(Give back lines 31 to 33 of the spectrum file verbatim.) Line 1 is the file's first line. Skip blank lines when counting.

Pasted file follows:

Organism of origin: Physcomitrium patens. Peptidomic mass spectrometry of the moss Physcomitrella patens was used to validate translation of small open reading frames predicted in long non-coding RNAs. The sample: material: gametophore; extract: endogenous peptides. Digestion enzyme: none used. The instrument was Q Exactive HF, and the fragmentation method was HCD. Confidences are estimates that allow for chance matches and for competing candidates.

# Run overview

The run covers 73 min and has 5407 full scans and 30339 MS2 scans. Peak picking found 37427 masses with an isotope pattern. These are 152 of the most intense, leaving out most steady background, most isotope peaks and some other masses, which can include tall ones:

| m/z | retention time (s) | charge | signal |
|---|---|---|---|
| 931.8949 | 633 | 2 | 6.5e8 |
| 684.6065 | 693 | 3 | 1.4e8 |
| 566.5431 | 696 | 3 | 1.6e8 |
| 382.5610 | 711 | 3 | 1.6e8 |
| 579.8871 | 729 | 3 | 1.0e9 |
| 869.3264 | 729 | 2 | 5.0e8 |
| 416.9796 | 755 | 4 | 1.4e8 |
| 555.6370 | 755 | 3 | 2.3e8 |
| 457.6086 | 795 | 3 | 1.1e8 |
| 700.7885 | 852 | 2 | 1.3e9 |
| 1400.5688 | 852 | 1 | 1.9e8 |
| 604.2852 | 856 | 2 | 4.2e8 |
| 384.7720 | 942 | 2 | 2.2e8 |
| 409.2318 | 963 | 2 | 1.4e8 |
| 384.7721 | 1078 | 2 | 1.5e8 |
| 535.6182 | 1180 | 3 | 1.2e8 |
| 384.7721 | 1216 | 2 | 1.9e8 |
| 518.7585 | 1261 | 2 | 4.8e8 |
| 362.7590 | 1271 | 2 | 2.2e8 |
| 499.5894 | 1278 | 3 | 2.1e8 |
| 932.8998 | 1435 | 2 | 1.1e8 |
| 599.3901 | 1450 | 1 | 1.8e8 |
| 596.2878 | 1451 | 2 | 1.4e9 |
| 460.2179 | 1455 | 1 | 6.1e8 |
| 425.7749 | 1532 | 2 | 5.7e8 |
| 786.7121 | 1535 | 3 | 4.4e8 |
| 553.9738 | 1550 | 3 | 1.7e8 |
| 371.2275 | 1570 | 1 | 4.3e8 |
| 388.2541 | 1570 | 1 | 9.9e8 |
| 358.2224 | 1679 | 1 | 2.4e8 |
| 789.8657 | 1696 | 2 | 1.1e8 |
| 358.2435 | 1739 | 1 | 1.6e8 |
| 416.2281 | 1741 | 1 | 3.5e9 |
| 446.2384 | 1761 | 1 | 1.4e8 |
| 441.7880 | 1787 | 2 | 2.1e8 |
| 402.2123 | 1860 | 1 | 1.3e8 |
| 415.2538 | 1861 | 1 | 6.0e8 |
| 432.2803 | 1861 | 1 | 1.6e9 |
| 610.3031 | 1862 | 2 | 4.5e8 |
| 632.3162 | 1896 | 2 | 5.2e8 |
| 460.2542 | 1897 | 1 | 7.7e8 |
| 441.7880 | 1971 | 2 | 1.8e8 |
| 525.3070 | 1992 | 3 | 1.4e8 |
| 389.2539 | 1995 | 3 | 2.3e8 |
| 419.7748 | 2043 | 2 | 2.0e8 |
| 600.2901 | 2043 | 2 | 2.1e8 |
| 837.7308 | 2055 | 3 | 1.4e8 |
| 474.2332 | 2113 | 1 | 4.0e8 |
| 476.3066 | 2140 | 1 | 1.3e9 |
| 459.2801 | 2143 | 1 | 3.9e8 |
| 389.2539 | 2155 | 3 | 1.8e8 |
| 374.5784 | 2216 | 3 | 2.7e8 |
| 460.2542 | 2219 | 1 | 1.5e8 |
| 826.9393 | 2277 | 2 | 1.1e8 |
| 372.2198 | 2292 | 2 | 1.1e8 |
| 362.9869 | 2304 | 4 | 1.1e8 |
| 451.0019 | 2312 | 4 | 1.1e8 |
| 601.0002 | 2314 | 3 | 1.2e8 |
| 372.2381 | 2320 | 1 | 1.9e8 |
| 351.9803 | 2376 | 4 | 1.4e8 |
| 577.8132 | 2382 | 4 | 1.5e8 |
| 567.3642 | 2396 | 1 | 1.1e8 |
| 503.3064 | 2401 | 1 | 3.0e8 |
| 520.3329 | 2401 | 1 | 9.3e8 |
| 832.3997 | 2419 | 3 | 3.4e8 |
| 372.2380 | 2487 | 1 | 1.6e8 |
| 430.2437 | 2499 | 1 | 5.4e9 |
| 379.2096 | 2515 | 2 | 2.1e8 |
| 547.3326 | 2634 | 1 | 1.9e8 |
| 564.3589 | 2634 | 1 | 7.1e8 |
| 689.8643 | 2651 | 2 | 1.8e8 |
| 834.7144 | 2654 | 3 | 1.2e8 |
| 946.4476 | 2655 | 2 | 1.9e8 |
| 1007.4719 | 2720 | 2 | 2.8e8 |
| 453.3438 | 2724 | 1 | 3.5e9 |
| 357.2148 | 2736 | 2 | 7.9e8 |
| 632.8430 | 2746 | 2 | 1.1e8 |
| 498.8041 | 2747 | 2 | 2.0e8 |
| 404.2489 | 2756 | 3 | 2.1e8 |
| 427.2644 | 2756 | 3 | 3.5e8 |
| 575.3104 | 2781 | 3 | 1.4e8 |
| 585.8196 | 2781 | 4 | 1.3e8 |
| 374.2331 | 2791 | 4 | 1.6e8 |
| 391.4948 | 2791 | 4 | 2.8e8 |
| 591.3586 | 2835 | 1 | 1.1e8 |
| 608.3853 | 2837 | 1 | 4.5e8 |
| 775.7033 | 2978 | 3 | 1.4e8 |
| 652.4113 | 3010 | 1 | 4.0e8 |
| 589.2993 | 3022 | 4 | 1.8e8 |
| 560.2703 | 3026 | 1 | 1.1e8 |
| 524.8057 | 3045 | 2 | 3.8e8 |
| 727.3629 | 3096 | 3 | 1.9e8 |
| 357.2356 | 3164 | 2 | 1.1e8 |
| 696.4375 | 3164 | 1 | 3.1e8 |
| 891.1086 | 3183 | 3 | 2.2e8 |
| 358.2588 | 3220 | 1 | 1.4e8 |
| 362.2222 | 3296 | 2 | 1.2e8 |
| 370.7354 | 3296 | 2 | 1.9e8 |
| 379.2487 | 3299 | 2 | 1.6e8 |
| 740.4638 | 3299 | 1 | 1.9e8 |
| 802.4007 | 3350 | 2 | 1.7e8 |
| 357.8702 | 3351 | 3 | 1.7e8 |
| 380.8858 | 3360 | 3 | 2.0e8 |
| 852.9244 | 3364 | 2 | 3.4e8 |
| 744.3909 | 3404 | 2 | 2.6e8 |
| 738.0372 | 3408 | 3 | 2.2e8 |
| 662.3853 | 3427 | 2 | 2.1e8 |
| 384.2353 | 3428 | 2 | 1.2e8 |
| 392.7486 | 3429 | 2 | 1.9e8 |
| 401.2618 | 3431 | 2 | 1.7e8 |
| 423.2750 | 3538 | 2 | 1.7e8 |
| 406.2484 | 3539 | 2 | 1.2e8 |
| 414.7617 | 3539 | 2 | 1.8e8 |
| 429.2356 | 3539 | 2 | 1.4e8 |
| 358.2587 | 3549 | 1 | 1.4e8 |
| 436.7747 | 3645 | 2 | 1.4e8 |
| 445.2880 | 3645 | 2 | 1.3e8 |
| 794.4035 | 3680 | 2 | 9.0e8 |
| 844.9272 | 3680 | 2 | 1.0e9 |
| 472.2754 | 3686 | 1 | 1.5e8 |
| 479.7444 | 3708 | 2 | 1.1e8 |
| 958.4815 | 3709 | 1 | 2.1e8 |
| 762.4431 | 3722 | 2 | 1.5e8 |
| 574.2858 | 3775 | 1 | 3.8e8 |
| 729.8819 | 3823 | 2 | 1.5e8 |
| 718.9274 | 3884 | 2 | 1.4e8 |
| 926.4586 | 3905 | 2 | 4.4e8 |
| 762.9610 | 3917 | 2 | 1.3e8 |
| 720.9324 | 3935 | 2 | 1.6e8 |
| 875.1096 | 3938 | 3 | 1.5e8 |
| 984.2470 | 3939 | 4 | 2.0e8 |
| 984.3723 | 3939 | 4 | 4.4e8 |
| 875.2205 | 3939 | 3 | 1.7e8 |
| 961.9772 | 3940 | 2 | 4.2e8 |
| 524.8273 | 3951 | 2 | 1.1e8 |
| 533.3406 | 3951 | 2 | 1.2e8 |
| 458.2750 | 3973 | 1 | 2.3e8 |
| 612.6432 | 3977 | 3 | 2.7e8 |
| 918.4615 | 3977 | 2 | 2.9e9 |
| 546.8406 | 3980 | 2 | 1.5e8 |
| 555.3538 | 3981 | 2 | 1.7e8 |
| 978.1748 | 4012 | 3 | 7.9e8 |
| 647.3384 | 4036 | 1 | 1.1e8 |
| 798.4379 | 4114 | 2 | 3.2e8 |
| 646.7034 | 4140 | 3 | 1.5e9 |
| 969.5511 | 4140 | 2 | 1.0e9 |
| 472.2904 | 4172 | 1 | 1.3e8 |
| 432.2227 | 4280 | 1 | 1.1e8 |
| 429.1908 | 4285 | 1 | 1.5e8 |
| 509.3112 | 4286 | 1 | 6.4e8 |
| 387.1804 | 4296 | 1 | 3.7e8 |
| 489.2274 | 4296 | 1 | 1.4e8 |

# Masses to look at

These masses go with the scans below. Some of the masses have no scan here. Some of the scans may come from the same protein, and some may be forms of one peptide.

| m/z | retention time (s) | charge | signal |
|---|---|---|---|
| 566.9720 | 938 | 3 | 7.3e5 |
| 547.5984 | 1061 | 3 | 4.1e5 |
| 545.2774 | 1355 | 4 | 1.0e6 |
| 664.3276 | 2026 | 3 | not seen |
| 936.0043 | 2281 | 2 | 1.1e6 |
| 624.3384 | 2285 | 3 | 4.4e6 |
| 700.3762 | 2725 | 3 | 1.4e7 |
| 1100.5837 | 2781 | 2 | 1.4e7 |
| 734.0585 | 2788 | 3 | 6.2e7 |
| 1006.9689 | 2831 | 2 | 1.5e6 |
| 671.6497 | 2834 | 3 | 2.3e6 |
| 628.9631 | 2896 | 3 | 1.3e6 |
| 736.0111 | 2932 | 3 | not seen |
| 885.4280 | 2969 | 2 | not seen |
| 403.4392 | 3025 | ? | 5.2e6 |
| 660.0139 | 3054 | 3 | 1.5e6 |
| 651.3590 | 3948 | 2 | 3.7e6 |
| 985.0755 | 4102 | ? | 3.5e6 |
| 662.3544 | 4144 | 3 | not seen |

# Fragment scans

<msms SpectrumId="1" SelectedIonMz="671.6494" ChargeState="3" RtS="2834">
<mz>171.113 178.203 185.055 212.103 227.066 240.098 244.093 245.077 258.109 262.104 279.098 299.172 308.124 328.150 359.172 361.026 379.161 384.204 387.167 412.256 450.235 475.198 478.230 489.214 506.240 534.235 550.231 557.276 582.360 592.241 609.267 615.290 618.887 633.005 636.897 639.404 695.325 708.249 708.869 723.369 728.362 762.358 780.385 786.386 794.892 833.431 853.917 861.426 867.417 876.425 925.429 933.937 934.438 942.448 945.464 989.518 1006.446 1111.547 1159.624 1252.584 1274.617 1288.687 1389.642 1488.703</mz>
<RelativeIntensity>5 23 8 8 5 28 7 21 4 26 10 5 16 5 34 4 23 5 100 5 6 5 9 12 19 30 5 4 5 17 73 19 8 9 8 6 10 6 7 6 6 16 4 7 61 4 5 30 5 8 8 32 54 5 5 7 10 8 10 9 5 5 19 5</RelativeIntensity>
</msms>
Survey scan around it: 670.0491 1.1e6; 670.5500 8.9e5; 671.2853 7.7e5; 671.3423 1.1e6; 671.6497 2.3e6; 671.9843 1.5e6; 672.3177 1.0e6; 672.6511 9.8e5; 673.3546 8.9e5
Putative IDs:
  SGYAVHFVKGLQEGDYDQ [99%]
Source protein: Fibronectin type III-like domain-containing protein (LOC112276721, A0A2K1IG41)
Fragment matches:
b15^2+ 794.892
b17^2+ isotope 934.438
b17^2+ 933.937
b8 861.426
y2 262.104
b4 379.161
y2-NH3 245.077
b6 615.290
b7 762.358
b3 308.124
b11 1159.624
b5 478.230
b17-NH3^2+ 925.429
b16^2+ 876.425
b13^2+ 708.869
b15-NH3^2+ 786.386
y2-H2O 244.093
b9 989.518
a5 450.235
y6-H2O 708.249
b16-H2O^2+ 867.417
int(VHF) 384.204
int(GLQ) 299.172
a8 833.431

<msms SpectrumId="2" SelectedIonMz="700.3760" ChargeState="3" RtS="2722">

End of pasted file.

| 786.7121 | 1535 | 3 | 4.4e8 |
| 553.9738 | 1550 | 3 | 1.7e8 |
| 371.2275 | 1570 | 1 | 4.3e8 |